Do You Have A Problem With Substance Abuse?

It can affect any age, race, sex, gender, socioeconomic status, religious background or ethnicity. No one is immune to the possibility of becoming enslaved to a substance.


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Much of the ideas and information in these questions and answers were borrowed from American Psychiatric Association,, Public Justice Report, Teen Challenge. See below for the original document source.

  • How do I know if I need help?

    Sometimes it’s difficult to tell if you’re addicted to a substance, and you may be wondering if you need professional help. The Diagnostic and Statistical Manual of Mental Disorders outlines the signs of a substance use order. You might be addicted and need help if:

    • You often take the substance in larger amounts or for longer durations than originally intended.
    • You have consistently failed to quit taking the substance or cut back.
    • You spend an inordinate amount of time getting the drug, using it, and recovering from its adverse effects.
    • You have a strong craving or urge to use the substance.
    • You fail to fulfill responsibilities at work, school, or home because of the substance use.
    • You consistently use the substance regardless of negative consequences or problems worsened or caused by use.
    • You abandon work, pleasurable, or social activities in favor of substance use.
    • Use of the drug in a dangerous situation, such as driving a car.
    • You continue using even when physical or psychological problems result from use.
    • You have become tolerant to the substance. (You need to take higher doses in order to achieve the desired effect and/or you experience less of a “buzz” or “high” when taking the same amount.
    • You have withdrawal symptoms when not using.

    Reference: Diagnostic and Statistical Manual of Mental Disorders: DSM-5. Washington, D.C.: American Psychiatric Association, 2013. Print.

  • What is the National Substance Abuse Helpline on the In-N-Out Burger Bags?

    The 1-800-662-HELP (4357) National Substance Abuse Helpline (also known as the Treatment Referral Routing Service) is a confidential, free, 24-hour-a-day, 365-day-a-year, information service provided by the Substance Abuse and Mental Health Services Administration. Anyone who calls this number may speak to someone in English or Spanish. The helpline is designed for individuals and family members facing substance use and/or mental disorders. This service provides referrals to local treatment facilities, support groups, and community-based organizations. Callers can also order free publications and other information.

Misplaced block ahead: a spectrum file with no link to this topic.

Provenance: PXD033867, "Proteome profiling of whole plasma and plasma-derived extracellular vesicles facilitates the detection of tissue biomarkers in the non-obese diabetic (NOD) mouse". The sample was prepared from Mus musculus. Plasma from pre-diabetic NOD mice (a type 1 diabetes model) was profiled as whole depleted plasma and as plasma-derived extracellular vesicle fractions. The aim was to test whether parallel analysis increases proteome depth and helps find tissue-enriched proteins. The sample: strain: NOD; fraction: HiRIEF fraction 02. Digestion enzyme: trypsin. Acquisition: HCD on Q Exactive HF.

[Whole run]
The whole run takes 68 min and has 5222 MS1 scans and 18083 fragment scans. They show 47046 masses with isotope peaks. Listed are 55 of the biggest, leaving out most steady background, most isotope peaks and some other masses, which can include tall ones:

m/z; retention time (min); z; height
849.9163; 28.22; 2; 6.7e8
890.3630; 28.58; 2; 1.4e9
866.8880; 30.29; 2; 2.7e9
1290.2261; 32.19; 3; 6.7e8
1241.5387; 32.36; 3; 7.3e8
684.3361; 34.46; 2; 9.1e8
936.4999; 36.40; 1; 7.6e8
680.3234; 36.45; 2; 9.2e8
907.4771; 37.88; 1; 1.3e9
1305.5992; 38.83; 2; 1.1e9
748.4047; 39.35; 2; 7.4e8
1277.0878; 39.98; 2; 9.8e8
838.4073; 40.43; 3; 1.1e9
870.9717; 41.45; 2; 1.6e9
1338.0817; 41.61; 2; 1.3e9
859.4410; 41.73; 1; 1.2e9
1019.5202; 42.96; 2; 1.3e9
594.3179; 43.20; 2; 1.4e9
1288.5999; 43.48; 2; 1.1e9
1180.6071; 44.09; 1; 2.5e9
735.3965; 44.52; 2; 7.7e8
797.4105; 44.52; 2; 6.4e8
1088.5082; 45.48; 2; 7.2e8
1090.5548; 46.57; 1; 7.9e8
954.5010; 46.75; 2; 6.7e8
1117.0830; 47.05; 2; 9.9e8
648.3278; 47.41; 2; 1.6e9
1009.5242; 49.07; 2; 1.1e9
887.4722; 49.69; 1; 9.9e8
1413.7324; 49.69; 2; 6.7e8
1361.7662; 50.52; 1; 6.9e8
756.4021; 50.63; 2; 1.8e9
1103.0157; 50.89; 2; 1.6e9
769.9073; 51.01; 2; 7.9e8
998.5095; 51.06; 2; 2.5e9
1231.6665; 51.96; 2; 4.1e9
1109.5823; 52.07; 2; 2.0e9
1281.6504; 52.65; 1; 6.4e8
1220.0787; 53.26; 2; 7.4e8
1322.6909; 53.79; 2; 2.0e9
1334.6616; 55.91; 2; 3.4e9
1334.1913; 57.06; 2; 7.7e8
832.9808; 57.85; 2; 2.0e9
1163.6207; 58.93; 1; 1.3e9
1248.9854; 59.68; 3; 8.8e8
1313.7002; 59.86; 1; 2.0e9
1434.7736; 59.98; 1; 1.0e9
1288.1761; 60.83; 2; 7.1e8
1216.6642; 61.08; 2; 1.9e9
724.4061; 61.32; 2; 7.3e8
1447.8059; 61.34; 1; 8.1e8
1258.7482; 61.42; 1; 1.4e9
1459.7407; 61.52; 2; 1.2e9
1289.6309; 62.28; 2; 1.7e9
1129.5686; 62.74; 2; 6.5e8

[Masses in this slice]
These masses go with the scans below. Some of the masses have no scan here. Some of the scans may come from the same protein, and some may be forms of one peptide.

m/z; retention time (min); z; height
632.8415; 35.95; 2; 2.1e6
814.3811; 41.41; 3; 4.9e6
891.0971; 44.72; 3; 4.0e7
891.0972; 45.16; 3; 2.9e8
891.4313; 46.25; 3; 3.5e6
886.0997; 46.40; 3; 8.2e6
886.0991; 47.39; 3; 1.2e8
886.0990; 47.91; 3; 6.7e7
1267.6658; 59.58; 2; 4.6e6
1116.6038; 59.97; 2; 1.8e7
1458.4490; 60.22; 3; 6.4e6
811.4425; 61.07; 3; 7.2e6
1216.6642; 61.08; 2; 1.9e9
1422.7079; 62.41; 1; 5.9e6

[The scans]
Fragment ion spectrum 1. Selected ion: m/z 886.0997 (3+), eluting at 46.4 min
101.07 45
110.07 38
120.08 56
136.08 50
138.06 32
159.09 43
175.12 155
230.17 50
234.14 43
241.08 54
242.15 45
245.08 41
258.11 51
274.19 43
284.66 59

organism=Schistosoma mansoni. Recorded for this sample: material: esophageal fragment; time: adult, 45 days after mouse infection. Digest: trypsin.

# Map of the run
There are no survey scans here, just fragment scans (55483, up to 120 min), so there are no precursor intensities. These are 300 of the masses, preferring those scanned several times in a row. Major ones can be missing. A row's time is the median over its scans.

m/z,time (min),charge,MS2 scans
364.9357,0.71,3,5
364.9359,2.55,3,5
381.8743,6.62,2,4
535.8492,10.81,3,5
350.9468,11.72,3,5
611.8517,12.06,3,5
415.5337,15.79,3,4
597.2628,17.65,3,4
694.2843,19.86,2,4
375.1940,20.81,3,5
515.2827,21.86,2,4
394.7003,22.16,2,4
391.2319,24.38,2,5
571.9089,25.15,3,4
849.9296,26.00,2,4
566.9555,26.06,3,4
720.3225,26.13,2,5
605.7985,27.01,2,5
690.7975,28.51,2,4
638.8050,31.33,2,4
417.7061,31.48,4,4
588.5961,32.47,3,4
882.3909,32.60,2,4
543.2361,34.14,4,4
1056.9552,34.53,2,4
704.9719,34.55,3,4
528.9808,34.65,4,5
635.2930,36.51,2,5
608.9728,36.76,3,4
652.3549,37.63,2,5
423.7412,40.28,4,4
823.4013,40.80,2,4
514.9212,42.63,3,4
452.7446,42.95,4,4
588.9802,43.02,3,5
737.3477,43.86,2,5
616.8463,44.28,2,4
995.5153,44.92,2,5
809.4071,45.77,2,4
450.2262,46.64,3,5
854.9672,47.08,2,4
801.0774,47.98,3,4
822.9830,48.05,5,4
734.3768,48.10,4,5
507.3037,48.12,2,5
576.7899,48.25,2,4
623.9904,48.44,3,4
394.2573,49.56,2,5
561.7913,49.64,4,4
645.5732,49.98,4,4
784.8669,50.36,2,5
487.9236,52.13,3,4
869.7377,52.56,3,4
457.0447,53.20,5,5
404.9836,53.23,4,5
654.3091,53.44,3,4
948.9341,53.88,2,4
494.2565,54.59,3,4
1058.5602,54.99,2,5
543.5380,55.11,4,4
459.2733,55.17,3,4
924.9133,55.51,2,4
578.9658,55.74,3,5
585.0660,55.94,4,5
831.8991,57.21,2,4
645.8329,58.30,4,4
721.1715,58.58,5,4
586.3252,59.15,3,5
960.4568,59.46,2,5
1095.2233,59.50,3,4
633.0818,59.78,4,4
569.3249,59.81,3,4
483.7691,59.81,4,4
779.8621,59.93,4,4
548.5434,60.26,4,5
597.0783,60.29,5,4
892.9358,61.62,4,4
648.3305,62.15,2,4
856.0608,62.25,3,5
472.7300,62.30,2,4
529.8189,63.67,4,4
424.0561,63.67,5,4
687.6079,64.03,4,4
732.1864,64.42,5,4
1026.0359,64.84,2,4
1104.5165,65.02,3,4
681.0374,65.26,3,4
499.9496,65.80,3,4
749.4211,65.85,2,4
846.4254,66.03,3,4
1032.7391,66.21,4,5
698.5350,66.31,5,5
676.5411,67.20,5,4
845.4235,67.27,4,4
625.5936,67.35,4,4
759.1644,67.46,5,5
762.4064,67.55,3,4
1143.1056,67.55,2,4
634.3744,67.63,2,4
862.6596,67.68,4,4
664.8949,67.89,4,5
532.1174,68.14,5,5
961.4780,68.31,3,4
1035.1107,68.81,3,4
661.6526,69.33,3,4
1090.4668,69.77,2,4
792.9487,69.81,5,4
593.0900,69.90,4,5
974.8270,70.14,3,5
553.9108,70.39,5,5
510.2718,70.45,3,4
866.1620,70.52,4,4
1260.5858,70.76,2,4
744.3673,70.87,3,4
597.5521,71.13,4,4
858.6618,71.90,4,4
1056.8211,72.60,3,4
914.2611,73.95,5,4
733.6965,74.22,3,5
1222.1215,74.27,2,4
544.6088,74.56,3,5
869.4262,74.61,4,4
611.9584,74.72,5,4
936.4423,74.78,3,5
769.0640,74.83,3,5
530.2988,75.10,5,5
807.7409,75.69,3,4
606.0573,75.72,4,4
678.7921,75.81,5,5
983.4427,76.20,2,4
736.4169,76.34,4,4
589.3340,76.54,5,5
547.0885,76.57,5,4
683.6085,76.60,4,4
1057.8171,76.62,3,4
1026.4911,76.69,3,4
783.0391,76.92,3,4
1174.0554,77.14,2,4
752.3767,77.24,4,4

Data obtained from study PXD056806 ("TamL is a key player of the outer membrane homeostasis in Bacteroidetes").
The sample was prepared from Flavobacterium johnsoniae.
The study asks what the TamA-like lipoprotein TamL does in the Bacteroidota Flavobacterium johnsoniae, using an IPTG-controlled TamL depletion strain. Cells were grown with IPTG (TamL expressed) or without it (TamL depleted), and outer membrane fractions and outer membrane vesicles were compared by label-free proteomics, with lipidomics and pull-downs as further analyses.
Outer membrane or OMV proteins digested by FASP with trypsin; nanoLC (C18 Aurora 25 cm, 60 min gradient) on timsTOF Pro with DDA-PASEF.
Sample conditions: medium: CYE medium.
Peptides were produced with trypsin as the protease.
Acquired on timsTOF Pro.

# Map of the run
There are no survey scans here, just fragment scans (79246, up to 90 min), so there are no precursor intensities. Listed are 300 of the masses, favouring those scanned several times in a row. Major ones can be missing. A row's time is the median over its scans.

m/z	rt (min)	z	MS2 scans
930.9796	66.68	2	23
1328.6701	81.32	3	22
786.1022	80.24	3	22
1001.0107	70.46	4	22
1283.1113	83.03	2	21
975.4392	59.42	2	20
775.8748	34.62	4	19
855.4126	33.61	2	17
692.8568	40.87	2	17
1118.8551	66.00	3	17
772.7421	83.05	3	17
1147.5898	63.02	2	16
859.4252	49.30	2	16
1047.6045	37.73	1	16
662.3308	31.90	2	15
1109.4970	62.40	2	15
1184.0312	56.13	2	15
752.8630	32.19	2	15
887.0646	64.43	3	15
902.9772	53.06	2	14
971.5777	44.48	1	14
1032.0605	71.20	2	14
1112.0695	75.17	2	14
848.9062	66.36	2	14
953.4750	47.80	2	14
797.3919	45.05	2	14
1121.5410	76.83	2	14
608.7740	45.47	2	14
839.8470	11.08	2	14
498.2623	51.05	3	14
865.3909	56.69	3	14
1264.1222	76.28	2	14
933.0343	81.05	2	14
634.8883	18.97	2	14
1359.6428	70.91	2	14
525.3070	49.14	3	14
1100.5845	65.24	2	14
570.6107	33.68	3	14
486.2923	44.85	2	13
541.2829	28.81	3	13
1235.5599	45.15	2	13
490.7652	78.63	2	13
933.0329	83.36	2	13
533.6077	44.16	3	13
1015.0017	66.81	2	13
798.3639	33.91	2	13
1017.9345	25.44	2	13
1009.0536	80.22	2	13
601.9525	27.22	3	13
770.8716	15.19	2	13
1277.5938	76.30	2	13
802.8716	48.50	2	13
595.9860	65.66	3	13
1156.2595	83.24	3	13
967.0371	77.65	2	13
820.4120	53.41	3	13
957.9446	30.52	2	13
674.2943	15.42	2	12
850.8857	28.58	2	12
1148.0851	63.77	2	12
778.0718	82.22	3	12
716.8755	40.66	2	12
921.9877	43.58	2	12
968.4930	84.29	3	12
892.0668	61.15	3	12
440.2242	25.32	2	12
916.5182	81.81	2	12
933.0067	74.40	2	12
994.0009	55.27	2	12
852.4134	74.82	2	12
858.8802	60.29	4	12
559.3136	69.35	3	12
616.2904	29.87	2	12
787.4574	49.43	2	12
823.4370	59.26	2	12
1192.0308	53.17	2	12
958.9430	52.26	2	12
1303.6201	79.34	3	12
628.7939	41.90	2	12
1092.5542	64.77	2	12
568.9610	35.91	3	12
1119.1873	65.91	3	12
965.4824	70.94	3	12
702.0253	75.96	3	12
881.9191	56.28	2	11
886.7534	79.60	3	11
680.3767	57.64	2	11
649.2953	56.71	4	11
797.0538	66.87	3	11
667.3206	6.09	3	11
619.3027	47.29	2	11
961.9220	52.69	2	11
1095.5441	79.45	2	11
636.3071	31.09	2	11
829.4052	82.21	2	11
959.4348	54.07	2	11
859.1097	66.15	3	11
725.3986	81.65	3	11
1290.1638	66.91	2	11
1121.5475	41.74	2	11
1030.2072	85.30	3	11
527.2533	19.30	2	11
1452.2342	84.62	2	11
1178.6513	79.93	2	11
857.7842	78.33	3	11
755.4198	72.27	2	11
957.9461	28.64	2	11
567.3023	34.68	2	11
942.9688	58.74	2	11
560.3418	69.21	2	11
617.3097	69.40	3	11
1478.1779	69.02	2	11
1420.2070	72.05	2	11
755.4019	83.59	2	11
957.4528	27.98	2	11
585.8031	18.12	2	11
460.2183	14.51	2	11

• Is it true that you can be addicted to more than one substance/behavior at a time?

    Yes, and in fact this is common. Those who have an addiction are also likely to have what are called “co-occurring disorders,” such as a mental health issue(s) like depression or anxiety. It is common for people to have more than one substance or process/behavior addiction. Research clearly links substance use to problems with gambling, video gaming, disordered eating, Internet use and compulsive sexual behavior. Not every addict has multiple addictions or another psychological problem, but in general, there is a lot of overlap between these issues.


  • What if I have a mental health issue (like depression), too?

    First, if you’re struggling with addiction and a mental disorder, you’re definitely not alone; many people are in the same situation. If you decide to seek treatment, it’s essential that whatever program you choose addresses both issues at the same time. Treatment that factors in both addiction and mental health will give you the best possible chance for a successful, lasting recovery.


  • How can I find a treatment center for my type of addiction?

    Once you’re diagnosed with an addiction, your physician or counselor may strongly recommend a type of treatment center based on your needs — whether inpatient, outpatient or day treatment. That recommendation should help you to start researching options. SAMHSA’s directory is one resource to try; you can also reach them by calling 1-800-662-HELP. You may inquire about additional resources for recommendations from your health insurance company, friends and family. Keep in mind that if you’re choosing inpatient treatment, there are faith based programs like Teen Challenge and the Salvation Army’s Adult Rehabilitation Centers that are available at little to no charge. Also, you may not need to stay close to home and can broaden your search to include inpatient treatment centers across the country.


  • Do I really need to attend a treatment program? Can’t I just go to 12-step meetings?